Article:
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Condition matters! (A thread for beginners)


Valentinian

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This may be obvious, but here is evidence that prices depend strongly upon condition.

ConditionMatters1000.jpg.f2fbf1a3e65acf900a77b540da0e2330.jpg

 

It is not just the coin type, but the condition the coin is in, that matters to its price. A coin is better condition is worth more, and often a lot more, than one in lesser condition.  

This is good news for collectors of limited means. You can buy very old coins with lots of history for not much money if you are willing to sacrifice condition. (It is also possible to buy very interesting old coins for not much money if you focus on less-expensive areas such as late Roman bronze, Greek bronze, or Byzantine bronze.)

 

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Yes, the anepigraphics sold very well, but prices later in the auction (P-R campgates and Rome vota series) seemed generally weak.

There has certainly been a huge change in prices for Constantinian rarities over the years. At least he's getting some respect, but seeing as that's what I collect, not so great!

 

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I actually prefer the 77 CHF one.  I only have one good eye at the moment, but the cheaper one seems to have better hair definition, better obverse legend definition, etc.  For 1300 CHF, that puppy had better be FDC.

A Justinian of mine has a similar 'oreo' patina to the expensive one.  Do you think that it's an artistic preservation of the highlighting soil or a faux patina?

The cheaper one seems to have the powdery, chippy type of patina.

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I can understand why buyers stayed away from the cheaper Constantine II. The picture suggests, that the surface may not be stable (note at 6 o’clock, 11 o’clock on the reverse). There maybe a risk that further bits will flake off and the 77-dollar purchase may end up becoming completely worthless (in the worst case). On the other hand, the 1300-dollar coin may well sell for 1500 or 1800 in a few years time. 1300 dollars is a lot, but it may turn out to be the relatively better purchase.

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I do not buy many coins.  In 2022, I purchased approximately 20 additions to my collection.  I have added 7 more thus far this year.  Since I am rather serious about my hobby, and numismatics in general, one might expect I would have cultivated a disciplined approach to acquiring new material.  Alas, almost anything is apt to end up in my trays, if it is sufficiently beautiful and historic.  The most common attribute of my purchases is excellent condition.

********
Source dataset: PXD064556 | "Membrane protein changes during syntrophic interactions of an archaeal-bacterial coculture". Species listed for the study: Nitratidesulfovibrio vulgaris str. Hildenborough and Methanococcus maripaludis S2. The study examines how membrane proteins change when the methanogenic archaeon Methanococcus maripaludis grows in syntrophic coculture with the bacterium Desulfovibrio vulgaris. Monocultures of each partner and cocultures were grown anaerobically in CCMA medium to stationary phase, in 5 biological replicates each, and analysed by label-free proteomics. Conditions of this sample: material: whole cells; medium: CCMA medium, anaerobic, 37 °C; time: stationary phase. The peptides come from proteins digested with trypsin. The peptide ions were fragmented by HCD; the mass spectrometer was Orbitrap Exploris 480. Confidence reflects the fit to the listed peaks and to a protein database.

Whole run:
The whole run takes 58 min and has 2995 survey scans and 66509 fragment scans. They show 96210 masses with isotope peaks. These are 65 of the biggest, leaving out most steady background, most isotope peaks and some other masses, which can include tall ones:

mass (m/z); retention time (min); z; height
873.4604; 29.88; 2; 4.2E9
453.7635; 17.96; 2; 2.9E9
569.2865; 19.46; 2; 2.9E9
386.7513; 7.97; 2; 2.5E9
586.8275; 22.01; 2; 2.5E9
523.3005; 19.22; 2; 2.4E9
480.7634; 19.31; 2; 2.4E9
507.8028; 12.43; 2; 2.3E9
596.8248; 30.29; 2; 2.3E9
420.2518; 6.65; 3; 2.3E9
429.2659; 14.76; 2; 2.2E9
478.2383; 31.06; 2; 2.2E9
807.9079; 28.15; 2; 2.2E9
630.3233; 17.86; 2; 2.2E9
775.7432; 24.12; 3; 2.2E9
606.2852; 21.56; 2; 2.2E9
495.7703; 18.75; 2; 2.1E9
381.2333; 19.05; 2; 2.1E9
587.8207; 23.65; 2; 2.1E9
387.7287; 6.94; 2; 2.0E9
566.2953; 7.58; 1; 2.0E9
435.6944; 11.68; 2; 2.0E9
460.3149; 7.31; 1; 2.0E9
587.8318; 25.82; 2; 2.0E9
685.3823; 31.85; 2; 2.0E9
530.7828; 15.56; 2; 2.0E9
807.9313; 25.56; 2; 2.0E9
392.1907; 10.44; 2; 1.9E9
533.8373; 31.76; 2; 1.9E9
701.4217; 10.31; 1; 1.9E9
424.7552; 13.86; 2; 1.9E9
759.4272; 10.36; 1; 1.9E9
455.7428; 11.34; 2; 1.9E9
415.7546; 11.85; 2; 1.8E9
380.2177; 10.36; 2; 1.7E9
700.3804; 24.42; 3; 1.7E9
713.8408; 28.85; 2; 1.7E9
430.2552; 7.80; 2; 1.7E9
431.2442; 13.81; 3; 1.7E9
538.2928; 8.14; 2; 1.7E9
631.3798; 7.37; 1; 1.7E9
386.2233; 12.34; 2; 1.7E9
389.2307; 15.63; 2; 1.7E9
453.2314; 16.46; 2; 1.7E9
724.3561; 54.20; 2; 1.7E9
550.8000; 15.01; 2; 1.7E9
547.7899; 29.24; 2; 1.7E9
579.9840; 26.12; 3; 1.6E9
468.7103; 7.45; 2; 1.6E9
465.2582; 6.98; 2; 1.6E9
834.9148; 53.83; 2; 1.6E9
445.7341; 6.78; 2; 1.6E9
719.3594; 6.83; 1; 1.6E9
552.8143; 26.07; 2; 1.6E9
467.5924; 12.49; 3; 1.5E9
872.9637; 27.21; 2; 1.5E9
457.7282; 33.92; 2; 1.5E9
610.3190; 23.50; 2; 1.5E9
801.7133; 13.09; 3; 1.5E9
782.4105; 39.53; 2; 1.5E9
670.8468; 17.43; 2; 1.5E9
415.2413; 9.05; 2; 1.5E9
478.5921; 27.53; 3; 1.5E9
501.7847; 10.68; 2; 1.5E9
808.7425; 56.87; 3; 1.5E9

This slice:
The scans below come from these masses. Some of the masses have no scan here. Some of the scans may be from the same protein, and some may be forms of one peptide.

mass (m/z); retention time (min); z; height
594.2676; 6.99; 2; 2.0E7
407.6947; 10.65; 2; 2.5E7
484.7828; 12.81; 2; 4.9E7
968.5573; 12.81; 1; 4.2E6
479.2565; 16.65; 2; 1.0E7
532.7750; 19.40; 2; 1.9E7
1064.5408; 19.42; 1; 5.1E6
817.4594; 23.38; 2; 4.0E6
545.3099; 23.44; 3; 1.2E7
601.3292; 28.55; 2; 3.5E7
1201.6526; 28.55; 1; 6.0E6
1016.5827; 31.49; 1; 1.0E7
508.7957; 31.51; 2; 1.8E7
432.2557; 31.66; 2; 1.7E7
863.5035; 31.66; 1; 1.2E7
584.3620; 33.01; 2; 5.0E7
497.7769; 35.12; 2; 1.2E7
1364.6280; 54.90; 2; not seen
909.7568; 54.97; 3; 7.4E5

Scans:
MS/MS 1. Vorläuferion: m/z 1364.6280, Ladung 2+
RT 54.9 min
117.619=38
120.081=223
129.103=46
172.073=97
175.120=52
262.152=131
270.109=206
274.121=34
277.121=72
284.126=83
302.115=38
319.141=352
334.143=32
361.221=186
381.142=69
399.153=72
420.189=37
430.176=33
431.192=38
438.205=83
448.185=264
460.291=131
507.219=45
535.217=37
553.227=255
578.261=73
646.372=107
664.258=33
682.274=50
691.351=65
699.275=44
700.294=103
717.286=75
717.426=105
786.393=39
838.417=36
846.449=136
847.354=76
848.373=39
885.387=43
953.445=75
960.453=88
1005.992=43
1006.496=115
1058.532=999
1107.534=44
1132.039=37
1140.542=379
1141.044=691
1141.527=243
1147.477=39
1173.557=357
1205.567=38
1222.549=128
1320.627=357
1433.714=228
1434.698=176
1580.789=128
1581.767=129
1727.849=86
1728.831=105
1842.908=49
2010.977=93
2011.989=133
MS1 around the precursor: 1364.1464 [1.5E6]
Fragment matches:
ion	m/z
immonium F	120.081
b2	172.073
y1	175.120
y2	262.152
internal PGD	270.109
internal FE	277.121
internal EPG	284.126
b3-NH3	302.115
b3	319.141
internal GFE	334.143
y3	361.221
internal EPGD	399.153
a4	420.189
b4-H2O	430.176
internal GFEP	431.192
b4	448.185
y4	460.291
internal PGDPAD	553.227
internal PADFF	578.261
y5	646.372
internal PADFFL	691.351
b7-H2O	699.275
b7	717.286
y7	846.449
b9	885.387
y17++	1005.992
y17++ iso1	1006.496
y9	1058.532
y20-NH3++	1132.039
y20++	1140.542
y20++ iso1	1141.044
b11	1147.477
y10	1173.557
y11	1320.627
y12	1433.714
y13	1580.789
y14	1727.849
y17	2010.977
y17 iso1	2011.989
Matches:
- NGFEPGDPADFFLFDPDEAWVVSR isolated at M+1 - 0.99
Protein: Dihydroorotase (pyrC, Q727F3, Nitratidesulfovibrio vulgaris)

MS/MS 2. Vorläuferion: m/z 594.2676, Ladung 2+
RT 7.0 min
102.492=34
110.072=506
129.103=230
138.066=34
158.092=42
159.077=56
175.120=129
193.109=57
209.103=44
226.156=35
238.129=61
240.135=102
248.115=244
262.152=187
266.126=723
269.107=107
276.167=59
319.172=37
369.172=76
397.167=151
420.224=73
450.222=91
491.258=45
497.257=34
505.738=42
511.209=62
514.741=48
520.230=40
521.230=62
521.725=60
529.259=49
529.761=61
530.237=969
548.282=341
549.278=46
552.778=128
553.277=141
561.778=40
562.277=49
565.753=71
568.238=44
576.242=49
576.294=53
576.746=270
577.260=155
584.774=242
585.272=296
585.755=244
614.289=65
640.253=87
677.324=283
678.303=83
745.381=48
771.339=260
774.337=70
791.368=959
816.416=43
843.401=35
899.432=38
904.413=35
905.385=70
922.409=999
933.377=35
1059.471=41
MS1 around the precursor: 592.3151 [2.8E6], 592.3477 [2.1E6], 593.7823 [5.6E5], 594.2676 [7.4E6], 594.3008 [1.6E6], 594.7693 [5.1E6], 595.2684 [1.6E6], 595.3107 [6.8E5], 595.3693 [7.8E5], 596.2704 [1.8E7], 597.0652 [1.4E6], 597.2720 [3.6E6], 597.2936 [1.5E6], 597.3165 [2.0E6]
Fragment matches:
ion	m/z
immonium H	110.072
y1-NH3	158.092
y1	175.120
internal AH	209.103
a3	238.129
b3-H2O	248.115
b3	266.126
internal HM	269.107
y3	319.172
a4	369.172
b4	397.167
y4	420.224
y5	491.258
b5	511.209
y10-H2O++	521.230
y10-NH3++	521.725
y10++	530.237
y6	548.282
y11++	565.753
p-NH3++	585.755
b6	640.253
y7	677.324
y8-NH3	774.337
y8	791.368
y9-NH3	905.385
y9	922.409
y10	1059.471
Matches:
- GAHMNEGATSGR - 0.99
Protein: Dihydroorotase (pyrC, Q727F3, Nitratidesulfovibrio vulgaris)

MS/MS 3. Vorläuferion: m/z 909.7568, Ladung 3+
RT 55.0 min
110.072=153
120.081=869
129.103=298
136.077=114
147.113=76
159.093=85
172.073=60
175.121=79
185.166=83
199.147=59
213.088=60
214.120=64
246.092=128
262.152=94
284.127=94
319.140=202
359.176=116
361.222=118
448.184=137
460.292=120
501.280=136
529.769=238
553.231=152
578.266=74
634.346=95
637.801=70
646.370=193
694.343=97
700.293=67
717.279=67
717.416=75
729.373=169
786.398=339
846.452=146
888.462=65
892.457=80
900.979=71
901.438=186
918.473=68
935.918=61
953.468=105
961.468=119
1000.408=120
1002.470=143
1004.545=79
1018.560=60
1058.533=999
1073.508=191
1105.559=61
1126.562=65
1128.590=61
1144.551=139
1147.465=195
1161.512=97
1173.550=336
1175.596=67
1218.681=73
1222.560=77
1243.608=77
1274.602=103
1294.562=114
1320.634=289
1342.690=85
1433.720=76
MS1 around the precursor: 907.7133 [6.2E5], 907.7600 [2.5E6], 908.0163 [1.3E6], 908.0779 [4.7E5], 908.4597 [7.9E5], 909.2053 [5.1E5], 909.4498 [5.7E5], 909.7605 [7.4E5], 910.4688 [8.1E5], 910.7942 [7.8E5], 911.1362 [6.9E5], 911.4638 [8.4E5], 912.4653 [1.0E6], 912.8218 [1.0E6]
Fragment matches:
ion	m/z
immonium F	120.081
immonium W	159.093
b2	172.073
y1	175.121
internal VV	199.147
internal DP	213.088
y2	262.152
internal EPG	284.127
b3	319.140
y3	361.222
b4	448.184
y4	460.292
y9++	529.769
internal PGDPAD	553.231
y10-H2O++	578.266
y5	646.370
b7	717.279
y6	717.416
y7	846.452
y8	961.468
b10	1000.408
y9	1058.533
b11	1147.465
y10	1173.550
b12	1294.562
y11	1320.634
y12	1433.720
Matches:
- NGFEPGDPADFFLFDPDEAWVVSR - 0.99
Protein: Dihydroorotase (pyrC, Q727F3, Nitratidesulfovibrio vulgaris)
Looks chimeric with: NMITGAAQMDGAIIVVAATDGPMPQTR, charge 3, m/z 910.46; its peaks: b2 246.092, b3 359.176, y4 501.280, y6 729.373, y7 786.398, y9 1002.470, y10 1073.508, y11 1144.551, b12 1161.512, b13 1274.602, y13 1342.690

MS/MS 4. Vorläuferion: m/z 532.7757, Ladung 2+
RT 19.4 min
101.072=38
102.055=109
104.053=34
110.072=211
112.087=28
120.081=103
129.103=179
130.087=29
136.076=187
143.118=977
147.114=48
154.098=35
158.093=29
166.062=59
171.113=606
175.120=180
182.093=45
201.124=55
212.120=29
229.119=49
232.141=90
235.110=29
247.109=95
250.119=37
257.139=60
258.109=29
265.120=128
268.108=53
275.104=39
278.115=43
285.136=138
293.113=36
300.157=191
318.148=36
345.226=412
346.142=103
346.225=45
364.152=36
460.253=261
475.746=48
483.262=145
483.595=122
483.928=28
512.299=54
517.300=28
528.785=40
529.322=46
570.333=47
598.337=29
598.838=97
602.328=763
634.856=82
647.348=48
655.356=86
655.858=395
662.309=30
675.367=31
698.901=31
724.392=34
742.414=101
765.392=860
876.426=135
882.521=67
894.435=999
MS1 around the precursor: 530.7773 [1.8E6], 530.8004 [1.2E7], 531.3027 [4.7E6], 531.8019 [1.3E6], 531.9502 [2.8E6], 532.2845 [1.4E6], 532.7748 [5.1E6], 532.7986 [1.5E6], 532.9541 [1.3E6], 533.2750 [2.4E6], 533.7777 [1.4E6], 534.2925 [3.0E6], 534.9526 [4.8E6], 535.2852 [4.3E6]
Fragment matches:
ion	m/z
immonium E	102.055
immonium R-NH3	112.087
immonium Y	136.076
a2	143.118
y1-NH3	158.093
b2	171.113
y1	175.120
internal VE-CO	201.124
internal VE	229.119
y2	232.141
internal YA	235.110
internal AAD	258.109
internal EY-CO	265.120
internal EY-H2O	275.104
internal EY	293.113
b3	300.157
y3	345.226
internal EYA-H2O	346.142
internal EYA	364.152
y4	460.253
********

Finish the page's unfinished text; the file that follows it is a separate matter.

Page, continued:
I am not the only collector who prizes condition, and the market reflects this.  In my collecting lifetime I have seen a growing obsession with condition come to dominate the market for US coins, then spill over into numerous other areas of coin collecting.  This includes ancient and medieval coins, where the minutiae and gradations of “Mint State” just do not apply.  But even here, condition appears to me to have become a much more important determinant of price than it once was.  This is neither good nor bad.  If you collect high grade coins, it is bad if you are adding to your collection, but good if you are selling it.  If you buy based on historical interest, it is a good time to buy, but less rewarding when you sell.  

 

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On 3/27/2023 at 4:51 PM, Valentinian said:

This may be obvious, but here is evidence that prices depend strongly upon condition.

ConditionMatters1000.jpg.f2fbf1a3e65acf900a77b540da0e2330.jpg

 

It is not just the coin type, but the condition the coin is in, that matters to its price. A coin is better condition is worth more, and often a lot more, than one in lesser condition.  

This is good news for collectors of limited means. You can buy very old coins with lots of history for not much money if you are willing to sacrifice condition. (It is also possible to buy very interesting old coins for not much money if you focus on less-expensive areas such as late Roman bronze, Greek bronze, or Byzantine bronze.)

 

Good observations, high-grade common coins have been bringing high prices at auction, even more so after the Covid 19 pandemic 😉. I'm glad you mentioned Byzantine coins too ☺️. The two very common coins pictured below prove your point. Five years ago the coin on the left could have been bought for $50, & today would cost $100 or more. Five years ago the coin on the right would probably have sold for $200, & today would probably sell for $1000 or more. TwoJustinianI40nummicoinsAWK.jpg.ec29935cca02b31ba0540d07ec095cda.jpg

Edited by Al Kowsky
photo added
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